I only realized after I selected my moving day of January 12th that it's also the pub day for my most important anthology I've ever edited, Best Women's Erotica of the Year, Volume 1. Maybe that's fitting, because my last book, Dirty Dates, came out on my 40th birthday. But with under a month until I move and this book I'm so proud of entering the world, it's a bit of a hectic time. Moving throws your life into chaos, and your normal routines get upended. I've been thinking about the costs, which so far meant paying a security deposit and a month's rent in advance, and will include moving costs, but those seem minimal compared to all the time that's spent packing up our dishes and books and clothes and figuring out if we want to keep some random item we haven't used in years but still want to hold on to. Moving sucks up time and seems to expand to fill the time you previously thought of as "free," and then it does the same on the unpacking side.
If I've learned anything in the last four years of working for myself as a freelancer, it's that time is money. This year, much of my income was made by being able to say, "Yes, I'm available" at a moment's notice, or hopping on the phone at 11 p.m. to interview a source for a pop culture story unfolding over a weekend. That's an aspect of what I do that I both love and hate. If I wanted to, I could stay up writing until four in the morning, and sleep in. That's not what my daily life looks like, though. I usually am in bed by 10 or 10:30 at night and up by six, sometimes before. I probably don't use my time as wisely as I should, which is something I'm trying to change for the new year, but I certainly value it, both the time I spend actually writing, and the time it takes to send emails, make phone calls, transcribe interviews, research or simply daydream and dawdle and browse and then, through whatever synergy or luck or circumstance produces ideas, realize I've hit on a great topic for an article or essay or short story in my seemingly "mindless" mental wanderings.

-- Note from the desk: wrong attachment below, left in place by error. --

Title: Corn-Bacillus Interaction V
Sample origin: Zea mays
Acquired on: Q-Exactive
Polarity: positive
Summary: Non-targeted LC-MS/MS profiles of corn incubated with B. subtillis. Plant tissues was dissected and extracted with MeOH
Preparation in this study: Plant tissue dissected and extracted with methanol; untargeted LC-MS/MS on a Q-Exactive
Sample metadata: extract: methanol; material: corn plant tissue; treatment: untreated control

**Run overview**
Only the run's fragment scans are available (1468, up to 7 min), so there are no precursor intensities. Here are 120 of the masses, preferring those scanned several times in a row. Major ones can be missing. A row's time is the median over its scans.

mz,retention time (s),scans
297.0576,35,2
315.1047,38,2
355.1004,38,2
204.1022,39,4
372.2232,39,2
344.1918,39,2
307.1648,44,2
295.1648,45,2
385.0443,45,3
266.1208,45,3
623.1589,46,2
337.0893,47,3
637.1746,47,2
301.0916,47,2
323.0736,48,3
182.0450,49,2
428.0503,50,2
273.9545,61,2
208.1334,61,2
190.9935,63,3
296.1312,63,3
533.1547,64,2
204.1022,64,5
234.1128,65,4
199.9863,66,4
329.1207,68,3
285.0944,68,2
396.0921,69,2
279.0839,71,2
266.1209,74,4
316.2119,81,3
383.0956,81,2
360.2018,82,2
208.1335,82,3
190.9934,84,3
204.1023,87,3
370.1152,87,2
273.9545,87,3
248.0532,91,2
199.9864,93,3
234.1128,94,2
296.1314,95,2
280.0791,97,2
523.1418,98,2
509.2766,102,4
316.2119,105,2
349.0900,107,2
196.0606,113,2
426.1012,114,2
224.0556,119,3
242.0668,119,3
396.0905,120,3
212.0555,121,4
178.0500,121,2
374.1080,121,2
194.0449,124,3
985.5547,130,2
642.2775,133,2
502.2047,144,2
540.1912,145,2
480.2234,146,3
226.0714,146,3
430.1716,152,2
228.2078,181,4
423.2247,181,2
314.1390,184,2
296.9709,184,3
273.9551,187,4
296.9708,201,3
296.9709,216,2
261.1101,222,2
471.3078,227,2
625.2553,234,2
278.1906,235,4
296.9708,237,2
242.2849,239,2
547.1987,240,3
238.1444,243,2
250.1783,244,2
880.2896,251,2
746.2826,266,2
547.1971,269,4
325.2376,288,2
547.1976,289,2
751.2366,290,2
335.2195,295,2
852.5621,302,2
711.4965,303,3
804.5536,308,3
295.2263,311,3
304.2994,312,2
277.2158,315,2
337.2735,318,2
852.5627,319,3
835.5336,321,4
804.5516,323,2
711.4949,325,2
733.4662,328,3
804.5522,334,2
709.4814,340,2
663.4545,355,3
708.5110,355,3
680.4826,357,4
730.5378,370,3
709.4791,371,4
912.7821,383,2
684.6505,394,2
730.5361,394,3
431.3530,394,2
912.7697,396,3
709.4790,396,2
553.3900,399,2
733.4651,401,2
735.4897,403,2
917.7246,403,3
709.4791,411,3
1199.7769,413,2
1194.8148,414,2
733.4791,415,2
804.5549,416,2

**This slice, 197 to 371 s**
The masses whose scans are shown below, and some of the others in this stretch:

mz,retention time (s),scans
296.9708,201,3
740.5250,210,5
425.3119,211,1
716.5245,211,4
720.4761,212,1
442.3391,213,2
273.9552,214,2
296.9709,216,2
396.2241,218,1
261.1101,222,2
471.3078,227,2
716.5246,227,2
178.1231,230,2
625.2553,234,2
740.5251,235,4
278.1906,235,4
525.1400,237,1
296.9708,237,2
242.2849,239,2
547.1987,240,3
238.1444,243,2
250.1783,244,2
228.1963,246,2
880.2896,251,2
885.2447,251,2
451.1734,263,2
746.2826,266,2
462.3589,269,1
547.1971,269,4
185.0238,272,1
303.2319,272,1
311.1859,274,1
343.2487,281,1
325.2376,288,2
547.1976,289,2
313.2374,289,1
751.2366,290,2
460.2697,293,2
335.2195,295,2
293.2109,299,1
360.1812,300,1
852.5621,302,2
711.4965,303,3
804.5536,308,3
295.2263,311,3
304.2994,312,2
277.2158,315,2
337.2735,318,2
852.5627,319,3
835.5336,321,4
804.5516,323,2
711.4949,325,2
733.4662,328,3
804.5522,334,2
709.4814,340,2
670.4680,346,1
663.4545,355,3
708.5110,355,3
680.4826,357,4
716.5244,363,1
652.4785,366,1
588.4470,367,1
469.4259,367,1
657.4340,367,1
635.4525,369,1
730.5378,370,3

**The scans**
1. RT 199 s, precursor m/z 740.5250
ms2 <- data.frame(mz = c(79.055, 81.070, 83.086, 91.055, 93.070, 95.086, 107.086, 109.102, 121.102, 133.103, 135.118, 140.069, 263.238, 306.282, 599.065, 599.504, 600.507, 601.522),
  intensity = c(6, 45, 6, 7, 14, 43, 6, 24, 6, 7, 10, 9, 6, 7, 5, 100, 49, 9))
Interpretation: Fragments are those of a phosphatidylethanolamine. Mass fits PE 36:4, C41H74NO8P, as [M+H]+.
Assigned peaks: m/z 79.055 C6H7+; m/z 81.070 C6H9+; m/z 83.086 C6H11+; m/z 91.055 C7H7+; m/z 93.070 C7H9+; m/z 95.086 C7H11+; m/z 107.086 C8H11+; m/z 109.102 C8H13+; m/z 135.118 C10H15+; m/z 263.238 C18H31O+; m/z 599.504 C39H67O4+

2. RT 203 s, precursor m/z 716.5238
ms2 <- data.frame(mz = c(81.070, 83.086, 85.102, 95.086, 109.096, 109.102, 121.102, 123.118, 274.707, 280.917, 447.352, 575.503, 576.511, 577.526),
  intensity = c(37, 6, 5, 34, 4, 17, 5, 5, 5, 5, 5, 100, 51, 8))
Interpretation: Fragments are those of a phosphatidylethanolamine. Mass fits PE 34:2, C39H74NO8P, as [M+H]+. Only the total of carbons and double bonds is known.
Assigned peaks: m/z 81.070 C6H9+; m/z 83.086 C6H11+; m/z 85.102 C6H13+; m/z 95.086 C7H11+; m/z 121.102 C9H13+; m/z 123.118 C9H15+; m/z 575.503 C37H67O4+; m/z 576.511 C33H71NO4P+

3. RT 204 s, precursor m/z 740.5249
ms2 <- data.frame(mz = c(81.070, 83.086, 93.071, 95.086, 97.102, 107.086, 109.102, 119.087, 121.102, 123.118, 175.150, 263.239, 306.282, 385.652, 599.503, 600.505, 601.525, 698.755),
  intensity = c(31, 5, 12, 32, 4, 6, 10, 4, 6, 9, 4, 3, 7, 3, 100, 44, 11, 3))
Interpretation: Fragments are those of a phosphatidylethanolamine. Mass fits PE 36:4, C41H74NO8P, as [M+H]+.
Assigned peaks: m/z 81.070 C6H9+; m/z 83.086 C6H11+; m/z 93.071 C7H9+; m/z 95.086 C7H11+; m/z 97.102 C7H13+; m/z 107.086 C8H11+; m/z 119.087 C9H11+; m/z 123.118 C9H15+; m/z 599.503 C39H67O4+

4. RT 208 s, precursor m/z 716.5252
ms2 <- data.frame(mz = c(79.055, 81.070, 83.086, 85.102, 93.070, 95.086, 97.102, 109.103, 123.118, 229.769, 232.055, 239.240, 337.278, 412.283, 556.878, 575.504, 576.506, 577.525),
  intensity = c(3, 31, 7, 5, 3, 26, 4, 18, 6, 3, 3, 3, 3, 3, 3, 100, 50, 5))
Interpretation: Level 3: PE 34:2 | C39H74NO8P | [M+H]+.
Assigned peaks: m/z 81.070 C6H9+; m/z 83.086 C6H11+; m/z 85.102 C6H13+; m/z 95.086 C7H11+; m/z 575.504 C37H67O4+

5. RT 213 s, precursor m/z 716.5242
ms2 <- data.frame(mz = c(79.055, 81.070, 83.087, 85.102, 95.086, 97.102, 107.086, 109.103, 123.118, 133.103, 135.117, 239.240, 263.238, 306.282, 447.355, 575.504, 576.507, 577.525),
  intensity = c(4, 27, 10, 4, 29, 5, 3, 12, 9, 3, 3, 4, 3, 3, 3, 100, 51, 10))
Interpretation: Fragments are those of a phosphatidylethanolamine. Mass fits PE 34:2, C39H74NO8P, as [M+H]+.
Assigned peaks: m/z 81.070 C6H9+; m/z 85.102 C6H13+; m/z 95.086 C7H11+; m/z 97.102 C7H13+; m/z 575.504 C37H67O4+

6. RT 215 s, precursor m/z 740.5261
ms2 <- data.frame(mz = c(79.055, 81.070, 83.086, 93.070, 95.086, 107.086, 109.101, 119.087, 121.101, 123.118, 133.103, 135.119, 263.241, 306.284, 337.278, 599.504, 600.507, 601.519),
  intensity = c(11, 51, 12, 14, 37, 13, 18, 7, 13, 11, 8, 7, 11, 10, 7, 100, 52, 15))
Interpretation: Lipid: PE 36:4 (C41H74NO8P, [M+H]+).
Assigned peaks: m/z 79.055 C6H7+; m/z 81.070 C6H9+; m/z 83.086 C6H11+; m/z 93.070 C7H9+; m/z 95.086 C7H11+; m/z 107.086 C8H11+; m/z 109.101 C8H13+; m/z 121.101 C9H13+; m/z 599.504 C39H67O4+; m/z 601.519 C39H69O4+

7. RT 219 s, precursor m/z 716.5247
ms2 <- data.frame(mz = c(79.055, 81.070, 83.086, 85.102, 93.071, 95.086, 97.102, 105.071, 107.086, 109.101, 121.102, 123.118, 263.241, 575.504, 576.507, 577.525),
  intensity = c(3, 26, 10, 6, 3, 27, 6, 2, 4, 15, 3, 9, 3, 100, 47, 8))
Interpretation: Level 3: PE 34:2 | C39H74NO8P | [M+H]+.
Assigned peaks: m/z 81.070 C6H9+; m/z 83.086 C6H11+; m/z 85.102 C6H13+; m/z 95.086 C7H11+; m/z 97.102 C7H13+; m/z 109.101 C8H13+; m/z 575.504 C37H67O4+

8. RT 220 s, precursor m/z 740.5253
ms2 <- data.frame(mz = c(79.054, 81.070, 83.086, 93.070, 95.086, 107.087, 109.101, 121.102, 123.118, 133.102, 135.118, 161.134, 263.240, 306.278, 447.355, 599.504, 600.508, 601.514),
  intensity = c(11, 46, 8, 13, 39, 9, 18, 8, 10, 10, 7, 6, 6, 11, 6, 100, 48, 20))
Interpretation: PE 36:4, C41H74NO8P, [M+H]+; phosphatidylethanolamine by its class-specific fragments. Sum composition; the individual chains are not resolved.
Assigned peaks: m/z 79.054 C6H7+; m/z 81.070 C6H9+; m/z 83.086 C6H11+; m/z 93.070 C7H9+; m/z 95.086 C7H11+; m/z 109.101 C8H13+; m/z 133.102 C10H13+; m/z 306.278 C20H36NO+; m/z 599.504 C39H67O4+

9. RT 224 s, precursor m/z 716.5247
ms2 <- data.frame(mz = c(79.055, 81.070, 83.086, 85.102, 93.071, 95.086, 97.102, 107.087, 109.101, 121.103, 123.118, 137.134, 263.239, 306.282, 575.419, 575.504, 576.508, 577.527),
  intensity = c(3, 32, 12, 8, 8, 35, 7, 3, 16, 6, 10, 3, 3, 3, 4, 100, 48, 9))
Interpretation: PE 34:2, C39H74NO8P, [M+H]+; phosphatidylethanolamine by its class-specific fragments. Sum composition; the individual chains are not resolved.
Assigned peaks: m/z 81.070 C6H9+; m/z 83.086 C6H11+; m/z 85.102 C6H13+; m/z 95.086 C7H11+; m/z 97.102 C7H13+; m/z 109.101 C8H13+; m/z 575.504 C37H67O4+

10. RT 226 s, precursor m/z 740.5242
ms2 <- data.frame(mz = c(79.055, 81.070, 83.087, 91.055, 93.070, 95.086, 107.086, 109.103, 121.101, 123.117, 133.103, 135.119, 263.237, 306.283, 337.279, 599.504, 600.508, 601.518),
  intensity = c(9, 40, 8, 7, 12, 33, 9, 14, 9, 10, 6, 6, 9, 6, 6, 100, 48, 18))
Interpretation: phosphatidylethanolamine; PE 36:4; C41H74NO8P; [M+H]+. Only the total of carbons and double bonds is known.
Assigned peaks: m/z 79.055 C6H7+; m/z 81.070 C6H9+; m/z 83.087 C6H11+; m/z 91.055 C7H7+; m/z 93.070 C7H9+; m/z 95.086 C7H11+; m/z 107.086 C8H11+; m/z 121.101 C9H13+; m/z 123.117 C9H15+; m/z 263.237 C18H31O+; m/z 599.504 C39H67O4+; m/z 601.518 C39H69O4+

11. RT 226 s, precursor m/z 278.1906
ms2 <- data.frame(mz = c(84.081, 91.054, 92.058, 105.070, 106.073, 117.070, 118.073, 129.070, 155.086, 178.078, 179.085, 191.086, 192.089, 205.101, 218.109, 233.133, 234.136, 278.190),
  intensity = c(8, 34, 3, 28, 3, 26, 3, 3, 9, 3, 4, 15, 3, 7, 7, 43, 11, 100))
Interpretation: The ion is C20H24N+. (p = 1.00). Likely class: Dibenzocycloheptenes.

Books are probably the primary thing I spend my time on: reading, rereading, browsing my bookshelves, browsing bookstores, adding items to my wishlist, perusing what's coming up or reading reviews or getting ideas for what I want to read next. The thing with me is that right now, I'm packing up my books, and since I just moved in June, I remember the painstaking process last time of packing them and then very carefully shelving them, and now I want to pull out ones to read that I either never have, or read so long ago I've largely forgotten them. I've transferred many to a shelf of "to read soon" books, because they're either advance copies of fascinating books coming out very soon or ones that I'd meant to read and just hadn't.
I'm also leaping headfirst into marketing Best Women's Erotica of the Year, Volume 1 in a way I haven't done for my previous 60 anthologies (yes, I counted, and this is my 61st anthology). I decided that one of the things I hate about putting a book out into the world is the lack of control I have over how it does. I don't mean the lack of control over how readers perceive what's inside; the reading experience is theirs to appreciate in whatever way they see fit. Of course, I hope readers are as smitten with the stories as I am, but I can't control that.